Our voices communicating honour for all life, the sound of our singing drums, the sight of our people dancing, the power of our circles and our growing pride are apparently terrorizing Canadians. This according to a definition of the word “terrorist” as presented in the Sun newspaper and posts by Ezra Levant.
But when I look at our drummers and dancers I see no sign of suicide belts nor do I see anyone loading planes with cluster bombs destined to be dropped where children play. It is not complicated, to me a terrorist is someone who terrorizes others. Martin Luther King was seen as a terrorist by millions of Americans. How wrong they were. Today, Barrack Obama is the president of the USA. It never would have happened had King not been born.
Over 50,000 First Nations children died in Canada’s Residential Schools, dead from neglect as plagues overtook them, murdered by sex crazed perverts or driven to suicide by monsters who attacked their spirits. Many of the little ones, if not all of them, died in a state of terror, the hand of love too far away for the dying children to reach out to. Sir John A. MacDonald, the hero of Canada, wanted to “kill the Indian in the child” and if the child died during the transformation, who would care? Certainly not the Canadians living at that time. And the Canadians of today, they cannot even muster the strength to go there, so unspeakably ugly is this chapter in Canada’s history. Somehow however, many Canadians will still rally around Ezra Levant and join him in his condemnation of the First Peoples as terrorists. Such people are so out of touch with their spiritual beliefs that they are blinded to the harm they do to their souls when they stand at the side of a hate monger and cheer him on.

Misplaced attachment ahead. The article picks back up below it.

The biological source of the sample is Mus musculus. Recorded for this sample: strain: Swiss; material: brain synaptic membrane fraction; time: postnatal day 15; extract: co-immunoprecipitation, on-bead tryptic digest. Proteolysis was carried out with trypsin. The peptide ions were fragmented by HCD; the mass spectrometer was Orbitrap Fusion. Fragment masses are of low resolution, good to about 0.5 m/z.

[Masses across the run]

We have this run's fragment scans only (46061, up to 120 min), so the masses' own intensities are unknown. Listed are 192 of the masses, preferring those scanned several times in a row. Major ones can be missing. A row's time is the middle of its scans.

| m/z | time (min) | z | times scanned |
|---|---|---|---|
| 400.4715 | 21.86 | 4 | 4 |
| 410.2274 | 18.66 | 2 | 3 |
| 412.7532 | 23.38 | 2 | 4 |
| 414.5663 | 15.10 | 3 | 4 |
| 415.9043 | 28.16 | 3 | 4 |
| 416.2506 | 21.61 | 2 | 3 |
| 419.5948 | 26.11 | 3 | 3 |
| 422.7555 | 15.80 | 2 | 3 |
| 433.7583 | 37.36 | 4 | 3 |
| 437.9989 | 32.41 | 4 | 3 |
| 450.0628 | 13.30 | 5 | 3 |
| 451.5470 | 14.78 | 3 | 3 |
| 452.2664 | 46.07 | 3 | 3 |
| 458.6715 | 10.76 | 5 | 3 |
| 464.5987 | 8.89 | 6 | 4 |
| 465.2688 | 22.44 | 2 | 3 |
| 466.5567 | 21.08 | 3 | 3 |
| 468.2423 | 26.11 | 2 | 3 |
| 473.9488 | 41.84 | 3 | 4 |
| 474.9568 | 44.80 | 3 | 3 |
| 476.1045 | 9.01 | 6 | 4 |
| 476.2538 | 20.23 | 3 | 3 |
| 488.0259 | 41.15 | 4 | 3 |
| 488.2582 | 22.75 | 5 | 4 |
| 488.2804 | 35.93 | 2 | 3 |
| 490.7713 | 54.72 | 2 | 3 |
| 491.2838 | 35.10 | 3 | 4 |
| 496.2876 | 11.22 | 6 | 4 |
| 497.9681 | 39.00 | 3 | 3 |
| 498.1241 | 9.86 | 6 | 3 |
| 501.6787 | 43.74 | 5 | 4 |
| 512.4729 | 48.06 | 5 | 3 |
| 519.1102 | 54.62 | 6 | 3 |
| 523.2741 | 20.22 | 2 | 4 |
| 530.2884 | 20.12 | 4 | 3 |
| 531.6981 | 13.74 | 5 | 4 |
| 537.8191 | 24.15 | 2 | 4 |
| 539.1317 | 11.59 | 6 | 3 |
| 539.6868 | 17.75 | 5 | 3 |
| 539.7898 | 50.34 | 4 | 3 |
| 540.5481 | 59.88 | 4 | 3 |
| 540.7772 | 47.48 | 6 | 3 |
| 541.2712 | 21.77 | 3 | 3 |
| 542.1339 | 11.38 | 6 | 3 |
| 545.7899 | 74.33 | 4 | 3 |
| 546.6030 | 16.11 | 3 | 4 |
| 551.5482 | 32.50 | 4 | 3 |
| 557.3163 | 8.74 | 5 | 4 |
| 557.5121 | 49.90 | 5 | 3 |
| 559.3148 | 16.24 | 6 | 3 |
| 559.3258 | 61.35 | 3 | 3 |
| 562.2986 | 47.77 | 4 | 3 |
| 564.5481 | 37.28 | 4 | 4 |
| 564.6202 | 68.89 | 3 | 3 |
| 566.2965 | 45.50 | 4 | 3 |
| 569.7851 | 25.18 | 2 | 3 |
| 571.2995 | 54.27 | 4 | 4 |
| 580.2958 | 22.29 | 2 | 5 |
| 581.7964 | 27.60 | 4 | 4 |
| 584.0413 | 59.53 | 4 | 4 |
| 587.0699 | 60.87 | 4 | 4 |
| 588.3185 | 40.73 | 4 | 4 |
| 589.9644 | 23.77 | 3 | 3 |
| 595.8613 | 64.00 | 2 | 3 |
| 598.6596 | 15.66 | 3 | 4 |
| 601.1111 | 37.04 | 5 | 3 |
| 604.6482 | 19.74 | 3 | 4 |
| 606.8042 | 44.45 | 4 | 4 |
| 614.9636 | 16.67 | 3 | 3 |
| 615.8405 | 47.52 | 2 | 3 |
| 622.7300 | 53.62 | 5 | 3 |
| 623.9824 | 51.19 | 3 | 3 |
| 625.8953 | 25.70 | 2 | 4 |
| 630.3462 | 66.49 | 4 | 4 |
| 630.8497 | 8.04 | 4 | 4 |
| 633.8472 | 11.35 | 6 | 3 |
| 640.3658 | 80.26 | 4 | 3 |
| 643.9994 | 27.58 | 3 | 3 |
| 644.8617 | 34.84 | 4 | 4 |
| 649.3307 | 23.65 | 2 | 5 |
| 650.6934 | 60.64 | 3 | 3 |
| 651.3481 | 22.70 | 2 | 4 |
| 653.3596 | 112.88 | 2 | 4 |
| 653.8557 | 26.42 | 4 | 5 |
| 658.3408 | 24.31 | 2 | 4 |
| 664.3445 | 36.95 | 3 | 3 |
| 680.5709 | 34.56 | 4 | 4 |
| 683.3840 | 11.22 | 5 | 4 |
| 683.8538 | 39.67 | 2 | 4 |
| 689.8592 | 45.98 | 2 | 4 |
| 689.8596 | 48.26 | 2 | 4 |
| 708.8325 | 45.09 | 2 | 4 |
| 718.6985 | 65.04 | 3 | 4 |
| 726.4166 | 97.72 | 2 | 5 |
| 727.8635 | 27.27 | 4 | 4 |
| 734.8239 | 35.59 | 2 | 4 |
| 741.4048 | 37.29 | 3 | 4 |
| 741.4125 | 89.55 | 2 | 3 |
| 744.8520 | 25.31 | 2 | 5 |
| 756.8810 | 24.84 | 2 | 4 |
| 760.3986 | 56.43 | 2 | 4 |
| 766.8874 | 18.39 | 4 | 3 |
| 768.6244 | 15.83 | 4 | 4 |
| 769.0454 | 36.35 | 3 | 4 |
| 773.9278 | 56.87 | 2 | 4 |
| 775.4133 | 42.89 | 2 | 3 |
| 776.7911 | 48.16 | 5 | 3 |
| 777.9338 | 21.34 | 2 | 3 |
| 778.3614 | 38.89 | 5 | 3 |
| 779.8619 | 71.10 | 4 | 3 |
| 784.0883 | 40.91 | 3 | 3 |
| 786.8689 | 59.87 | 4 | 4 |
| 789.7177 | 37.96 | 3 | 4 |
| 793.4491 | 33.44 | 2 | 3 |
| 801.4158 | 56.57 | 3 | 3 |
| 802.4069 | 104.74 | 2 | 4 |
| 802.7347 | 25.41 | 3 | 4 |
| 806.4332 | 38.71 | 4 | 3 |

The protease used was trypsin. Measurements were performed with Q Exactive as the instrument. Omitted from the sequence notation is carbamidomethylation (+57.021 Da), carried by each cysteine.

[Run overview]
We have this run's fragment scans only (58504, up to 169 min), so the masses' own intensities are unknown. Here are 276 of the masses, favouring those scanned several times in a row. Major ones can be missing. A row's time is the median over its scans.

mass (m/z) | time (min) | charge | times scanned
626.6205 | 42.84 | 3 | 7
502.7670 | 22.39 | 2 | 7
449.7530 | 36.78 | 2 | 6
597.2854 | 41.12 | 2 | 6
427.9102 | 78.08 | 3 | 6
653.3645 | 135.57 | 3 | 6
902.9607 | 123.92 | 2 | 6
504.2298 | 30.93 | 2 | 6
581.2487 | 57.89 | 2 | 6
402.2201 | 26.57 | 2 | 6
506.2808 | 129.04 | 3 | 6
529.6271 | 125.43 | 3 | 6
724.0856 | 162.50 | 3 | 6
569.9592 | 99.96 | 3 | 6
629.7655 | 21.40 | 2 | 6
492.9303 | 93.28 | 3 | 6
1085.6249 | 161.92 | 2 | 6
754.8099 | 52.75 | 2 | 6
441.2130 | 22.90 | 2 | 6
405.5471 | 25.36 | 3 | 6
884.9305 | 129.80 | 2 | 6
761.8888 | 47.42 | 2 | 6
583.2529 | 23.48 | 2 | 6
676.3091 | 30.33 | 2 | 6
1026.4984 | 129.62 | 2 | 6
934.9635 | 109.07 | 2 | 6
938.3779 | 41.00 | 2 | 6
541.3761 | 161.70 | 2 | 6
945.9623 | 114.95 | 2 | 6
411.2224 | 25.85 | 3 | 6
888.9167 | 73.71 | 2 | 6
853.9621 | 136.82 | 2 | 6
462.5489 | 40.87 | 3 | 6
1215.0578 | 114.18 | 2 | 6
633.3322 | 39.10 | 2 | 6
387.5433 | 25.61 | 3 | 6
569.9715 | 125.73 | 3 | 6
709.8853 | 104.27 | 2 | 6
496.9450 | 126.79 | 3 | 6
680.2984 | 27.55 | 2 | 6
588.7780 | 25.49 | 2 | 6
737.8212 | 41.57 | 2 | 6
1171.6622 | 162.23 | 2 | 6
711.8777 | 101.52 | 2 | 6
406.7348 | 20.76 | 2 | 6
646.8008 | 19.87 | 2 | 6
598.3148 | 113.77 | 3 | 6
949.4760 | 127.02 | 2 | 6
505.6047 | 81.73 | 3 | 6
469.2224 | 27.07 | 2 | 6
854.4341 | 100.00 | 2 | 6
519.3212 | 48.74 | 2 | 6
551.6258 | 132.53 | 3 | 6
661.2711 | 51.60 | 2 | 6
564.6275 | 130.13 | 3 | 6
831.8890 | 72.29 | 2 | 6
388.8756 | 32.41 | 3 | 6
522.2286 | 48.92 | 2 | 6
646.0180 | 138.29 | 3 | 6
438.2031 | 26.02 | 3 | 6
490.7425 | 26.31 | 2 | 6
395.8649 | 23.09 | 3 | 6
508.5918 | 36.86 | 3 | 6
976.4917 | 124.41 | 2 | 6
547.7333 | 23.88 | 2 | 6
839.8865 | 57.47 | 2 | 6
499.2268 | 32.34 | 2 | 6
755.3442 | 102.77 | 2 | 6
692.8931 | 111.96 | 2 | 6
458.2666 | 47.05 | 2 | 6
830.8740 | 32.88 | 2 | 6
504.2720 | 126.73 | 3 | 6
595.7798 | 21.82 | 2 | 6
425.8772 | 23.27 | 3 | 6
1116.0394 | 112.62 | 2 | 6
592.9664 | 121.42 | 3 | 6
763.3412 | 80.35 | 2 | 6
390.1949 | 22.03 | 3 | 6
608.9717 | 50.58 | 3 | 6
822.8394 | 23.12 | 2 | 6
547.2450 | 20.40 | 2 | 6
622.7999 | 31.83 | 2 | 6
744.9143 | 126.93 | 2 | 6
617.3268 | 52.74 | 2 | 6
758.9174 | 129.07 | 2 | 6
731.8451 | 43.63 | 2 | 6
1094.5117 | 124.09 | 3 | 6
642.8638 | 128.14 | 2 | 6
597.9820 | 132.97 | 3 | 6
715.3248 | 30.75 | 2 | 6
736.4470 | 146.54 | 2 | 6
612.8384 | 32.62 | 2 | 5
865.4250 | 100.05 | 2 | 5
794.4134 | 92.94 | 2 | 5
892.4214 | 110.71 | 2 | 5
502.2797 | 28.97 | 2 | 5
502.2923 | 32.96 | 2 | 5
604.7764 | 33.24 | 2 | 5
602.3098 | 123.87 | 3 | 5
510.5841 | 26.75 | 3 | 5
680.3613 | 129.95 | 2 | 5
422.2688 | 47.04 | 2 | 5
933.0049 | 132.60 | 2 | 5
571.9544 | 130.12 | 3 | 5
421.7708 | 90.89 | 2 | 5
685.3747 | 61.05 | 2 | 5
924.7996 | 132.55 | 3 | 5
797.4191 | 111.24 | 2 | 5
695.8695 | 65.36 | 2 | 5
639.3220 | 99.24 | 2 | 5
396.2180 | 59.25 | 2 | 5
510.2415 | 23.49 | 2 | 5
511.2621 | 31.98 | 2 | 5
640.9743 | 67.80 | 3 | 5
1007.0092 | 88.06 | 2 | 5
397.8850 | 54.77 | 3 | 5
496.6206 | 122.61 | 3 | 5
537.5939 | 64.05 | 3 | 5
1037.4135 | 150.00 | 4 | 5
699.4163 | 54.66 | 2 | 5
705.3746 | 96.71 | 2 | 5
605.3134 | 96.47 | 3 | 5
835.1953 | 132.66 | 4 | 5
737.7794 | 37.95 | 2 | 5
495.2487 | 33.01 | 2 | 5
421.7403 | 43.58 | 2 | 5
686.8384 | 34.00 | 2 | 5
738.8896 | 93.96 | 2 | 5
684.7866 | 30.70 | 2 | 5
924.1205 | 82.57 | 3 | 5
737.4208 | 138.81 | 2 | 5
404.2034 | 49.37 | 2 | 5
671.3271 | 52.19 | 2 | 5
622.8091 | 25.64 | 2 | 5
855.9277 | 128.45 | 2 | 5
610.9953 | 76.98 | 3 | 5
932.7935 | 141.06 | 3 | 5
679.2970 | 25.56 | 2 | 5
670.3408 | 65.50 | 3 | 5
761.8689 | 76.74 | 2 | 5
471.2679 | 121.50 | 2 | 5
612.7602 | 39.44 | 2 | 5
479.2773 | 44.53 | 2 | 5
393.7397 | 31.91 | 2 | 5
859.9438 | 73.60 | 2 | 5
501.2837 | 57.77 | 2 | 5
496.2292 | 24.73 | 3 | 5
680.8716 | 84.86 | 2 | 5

Our brave Aboriginal people went overseas to fight against oppression. They sacrificed their lives to save the Jews of Europe from the grips of those who were perpetrating acts of genocide against human beings. But were the First Peoples here at that time not also oppressed? Was the storm of genocide not also raging on this continent in all First Nations communities not all that long ago?
The First Peoples call their home Turtle Island. And the turtle they speak of to describe their home is a gentle one. A gentle turtle will rest on a rock surrounded by calm waters. It will sit on a long dead tree limb decaying in the water after a storm has removed it from a tree of the nearby shoreline. The gentle turtle teaches us to honour peace and tranquility. It teaches us that in life we must take time out from our chores to ponder what is sacred to us and that it is a natural thing for even the most passive among us, to be protective of what God has given us.
I do not know Ezra Levant. I am not aware of his spiritual beliefs. I know only that I have never harmed him. To him, because I am a supporter of Chief Spence and Idle No More, I am a terrorist. How he could insinuate such a thing is beyond my comprehension. I wish he would come to my table and feast with me on moose stew and wild berry pie. His opinion about the First Nations might change because of the encounter. If someone reading this has contact with Ezra Levant, then please let him know he is welcome in my home. The gentle turtle, which is Turtle Island, directs me to do this.